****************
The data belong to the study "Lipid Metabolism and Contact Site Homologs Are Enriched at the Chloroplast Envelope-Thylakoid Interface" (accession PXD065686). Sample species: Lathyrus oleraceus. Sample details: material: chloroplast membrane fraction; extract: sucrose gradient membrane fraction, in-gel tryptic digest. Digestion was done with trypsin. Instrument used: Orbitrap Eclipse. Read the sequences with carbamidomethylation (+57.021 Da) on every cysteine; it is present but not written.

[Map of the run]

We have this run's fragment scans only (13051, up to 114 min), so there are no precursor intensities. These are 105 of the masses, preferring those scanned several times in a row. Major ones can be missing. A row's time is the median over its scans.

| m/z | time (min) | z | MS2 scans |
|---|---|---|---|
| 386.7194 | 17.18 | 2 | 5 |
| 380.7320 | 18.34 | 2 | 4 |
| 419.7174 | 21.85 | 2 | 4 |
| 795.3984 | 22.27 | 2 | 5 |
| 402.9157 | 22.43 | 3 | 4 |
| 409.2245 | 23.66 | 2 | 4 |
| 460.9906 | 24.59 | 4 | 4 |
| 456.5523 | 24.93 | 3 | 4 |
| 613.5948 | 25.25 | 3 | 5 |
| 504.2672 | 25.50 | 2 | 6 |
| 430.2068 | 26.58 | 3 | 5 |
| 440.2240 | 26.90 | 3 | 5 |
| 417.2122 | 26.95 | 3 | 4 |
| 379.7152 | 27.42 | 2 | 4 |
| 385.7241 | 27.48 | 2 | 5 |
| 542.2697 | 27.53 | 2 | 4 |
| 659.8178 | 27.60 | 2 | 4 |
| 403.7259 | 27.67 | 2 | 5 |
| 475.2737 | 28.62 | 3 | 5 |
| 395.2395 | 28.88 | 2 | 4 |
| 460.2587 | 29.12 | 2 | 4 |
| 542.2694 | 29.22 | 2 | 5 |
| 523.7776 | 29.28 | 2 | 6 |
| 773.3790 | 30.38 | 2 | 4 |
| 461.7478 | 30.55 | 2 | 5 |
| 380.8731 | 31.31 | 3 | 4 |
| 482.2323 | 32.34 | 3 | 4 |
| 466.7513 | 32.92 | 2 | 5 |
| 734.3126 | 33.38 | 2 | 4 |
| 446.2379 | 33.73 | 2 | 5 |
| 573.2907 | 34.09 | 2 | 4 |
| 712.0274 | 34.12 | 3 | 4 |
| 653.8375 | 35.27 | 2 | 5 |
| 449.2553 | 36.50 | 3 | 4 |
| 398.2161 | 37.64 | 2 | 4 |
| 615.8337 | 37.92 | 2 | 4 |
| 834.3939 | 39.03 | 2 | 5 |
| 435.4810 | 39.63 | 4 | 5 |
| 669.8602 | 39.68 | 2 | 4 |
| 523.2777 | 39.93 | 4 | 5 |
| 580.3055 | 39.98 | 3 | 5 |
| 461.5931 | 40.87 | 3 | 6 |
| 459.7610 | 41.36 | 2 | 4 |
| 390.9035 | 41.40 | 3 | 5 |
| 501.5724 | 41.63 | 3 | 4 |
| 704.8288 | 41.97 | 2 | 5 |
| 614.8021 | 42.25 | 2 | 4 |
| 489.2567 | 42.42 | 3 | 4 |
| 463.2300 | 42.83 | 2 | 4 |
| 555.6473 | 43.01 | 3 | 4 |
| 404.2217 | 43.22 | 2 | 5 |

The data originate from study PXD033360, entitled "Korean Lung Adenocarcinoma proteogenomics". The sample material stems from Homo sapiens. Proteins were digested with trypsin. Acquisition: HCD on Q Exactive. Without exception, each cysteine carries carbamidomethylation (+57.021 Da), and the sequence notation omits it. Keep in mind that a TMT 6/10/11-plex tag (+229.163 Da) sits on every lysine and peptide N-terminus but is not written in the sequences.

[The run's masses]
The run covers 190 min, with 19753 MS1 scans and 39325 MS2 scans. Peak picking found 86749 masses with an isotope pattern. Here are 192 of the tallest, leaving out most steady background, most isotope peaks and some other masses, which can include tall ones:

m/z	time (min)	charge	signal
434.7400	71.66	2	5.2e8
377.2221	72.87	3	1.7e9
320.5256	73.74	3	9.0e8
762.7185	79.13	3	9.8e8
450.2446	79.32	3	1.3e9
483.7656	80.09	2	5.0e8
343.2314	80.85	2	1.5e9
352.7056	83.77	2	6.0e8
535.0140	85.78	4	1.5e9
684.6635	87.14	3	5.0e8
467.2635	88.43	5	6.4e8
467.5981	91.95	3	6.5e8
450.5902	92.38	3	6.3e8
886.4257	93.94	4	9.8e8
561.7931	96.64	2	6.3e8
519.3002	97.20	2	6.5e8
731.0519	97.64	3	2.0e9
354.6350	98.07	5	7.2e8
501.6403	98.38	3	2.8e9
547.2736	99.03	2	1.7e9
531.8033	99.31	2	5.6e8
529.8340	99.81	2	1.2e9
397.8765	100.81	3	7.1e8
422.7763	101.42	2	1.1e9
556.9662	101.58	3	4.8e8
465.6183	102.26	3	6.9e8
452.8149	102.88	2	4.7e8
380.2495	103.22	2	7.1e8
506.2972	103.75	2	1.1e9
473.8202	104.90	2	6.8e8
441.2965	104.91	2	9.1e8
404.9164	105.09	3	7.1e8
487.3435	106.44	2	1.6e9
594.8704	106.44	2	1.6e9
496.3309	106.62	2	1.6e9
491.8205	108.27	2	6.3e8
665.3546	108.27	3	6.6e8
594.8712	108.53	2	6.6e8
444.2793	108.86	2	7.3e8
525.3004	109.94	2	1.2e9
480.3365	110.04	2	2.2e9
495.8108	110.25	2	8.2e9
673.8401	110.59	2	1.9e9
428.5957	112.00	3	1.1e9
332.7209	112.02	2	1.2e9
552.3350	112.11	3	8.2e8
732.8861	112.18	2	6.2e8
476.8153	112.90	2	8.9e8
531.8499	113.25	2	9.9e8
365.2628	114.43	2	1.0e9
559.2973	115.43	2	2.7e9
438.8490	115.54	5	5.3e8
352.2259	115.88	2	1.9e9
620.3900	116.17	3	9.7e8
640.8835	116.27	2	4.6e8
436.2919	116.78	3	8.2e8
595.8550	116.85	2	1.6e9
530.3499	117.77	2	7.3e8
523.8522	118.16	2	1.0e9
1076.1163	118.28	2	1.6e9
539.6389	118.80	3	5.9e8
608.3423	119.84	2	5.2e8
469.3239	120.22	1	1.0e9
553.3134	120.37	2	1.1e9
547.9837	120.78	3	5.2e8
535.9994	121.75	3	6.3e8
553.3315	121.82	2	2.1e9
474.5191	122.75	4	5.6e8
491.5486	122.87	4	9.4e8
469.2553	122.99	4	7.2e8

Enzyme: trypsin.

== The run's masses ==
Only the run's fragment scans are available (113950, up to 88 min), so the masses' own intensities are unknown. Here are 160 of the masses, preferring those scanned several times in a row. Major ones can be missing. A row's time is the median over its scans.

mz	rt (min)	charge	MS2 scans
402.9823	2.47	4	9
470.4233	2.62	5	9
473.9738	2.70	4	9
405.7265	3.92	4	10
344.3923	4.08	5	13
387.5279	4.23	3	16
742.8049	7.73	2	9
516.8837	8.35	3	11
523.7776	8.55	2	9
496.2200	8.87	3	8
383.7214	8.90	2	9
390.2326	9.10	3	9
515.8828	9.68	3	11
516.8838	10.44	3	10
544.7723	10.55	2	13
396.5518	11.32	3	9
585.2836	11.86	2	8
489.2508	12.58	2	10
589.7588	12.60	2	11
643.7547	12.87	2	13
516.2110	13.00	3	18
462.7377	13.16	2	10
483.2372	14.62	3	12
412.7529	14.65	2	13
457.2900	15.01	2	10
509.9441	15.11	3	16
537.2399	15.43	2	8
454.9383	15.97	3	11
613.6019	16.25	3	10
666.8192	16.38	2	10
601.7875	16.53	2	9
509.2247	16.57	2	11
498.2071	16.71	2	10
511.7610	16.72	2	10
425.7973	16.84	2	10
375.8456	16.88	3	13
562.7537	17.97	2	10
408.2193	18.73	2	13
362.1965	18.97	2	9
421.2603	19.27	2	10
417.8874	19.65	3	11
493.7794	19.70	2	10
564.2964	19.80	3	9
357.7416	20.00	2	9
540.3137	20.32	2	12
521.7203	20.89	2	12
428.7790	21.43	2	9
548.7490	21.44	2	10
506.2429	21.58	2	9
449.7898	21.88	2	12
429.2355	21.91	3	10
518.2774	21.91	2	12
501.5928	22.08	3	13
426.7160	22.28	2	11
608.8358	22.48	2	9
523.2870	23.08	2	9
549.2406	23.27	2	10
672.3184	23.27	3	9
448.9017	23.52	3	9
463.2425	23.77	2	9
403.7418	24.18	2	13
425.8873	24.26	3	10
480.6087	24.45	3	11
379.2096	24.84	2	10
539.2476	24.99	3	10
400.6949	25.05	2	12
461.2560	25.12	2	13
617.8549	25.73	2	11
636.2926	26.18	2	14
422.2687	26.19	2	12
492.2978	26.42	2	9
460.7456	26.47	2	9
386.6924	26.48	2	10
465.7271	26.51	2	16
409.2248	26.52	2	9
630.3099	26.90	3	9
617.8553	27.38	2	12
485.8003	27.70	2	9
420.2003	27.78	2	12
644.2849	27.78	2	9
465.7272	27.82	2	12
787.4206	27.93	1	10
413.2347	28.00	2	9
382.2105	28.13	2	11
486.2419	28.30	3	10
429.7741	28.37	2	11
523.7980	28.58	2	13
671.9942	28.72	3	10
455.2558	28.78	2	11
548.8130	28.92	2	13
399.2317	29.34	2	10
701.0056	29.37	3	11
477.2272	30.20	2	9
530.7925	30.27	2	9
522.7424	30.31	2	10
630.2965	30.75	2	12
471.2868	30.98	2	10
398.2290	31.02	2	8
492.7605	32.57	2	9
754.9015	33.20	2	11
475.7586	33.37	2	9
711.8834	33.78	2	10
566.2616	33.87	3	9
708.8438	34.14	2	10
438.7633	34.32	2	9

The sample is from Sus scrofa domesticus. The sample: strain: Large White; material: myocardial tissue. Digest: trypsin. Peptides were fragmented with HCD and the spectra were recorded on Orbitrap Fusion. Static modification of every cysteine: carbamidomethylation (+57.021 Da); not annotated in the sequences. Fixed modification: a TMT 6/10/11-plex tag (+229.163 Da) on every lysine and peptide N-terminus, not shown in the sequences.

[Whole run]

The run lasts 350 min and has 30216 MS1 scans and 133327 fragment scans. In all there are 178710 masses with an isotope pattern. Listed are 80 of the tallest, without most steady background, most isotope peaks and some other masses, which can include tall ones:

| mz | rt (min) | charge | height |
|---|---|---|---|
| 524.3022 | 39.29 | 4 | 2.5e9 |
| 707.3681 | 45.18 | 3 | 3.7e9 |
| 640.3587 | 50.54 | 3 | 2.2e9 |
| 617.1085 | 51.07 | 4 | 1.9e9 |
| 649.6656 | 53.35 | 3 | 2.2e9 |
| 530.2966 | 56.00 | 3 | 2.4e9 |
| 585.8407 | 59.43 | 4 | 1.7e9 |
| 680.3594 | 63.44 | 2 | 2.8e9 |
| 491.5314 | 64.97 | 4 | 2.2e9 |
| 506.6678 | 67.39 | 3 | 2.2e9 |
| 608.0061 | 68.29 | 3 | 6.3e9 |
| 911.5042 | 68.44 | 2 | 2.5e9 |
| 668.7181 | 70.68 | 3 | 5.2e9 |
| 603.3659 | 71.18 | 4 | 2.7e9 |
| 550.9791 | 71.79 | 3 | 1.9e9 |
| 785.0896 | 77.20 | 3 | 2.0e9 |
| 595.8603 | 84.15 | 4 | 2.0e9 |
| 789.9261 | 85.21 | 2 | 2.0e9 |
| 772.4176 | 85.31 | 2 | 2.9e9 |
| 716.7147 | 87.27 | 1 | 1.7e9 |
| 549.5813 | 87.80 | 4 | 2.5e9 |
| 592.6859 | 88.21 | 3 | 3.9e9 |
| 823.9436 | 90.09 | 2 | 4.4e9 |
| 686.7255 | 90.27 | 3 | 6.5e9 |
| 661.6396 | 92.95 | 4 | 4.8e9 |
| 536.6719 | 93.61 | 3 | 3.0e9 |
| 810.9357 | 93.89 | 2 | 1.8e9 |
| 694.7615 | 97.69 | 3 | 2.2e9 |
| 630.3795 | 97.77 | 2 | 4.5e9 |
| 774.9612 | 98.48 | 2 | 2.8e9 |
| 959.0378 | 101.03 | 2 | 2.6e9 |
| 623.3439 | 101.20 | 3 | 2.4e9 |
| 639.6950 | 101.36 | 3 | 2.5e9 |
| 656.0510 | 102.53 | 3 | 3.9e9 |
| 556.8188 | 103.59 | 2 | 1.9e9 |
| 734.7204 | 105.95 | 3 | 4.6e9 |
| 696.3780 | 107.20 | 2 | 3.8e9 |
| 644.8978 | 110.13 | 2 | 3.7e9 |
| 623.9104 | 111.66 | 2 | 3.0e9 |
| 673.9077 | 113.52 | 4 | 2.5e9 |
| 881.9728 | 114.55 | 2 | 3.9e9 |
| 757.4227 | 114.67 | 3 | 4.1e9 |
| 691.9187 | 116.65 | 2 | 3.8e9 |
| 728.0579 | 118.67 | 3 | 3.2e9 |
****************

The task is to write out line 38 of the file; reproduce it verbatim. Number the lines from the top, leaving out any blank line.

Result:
| 653.8375 | 35.27 | 2 | 5 |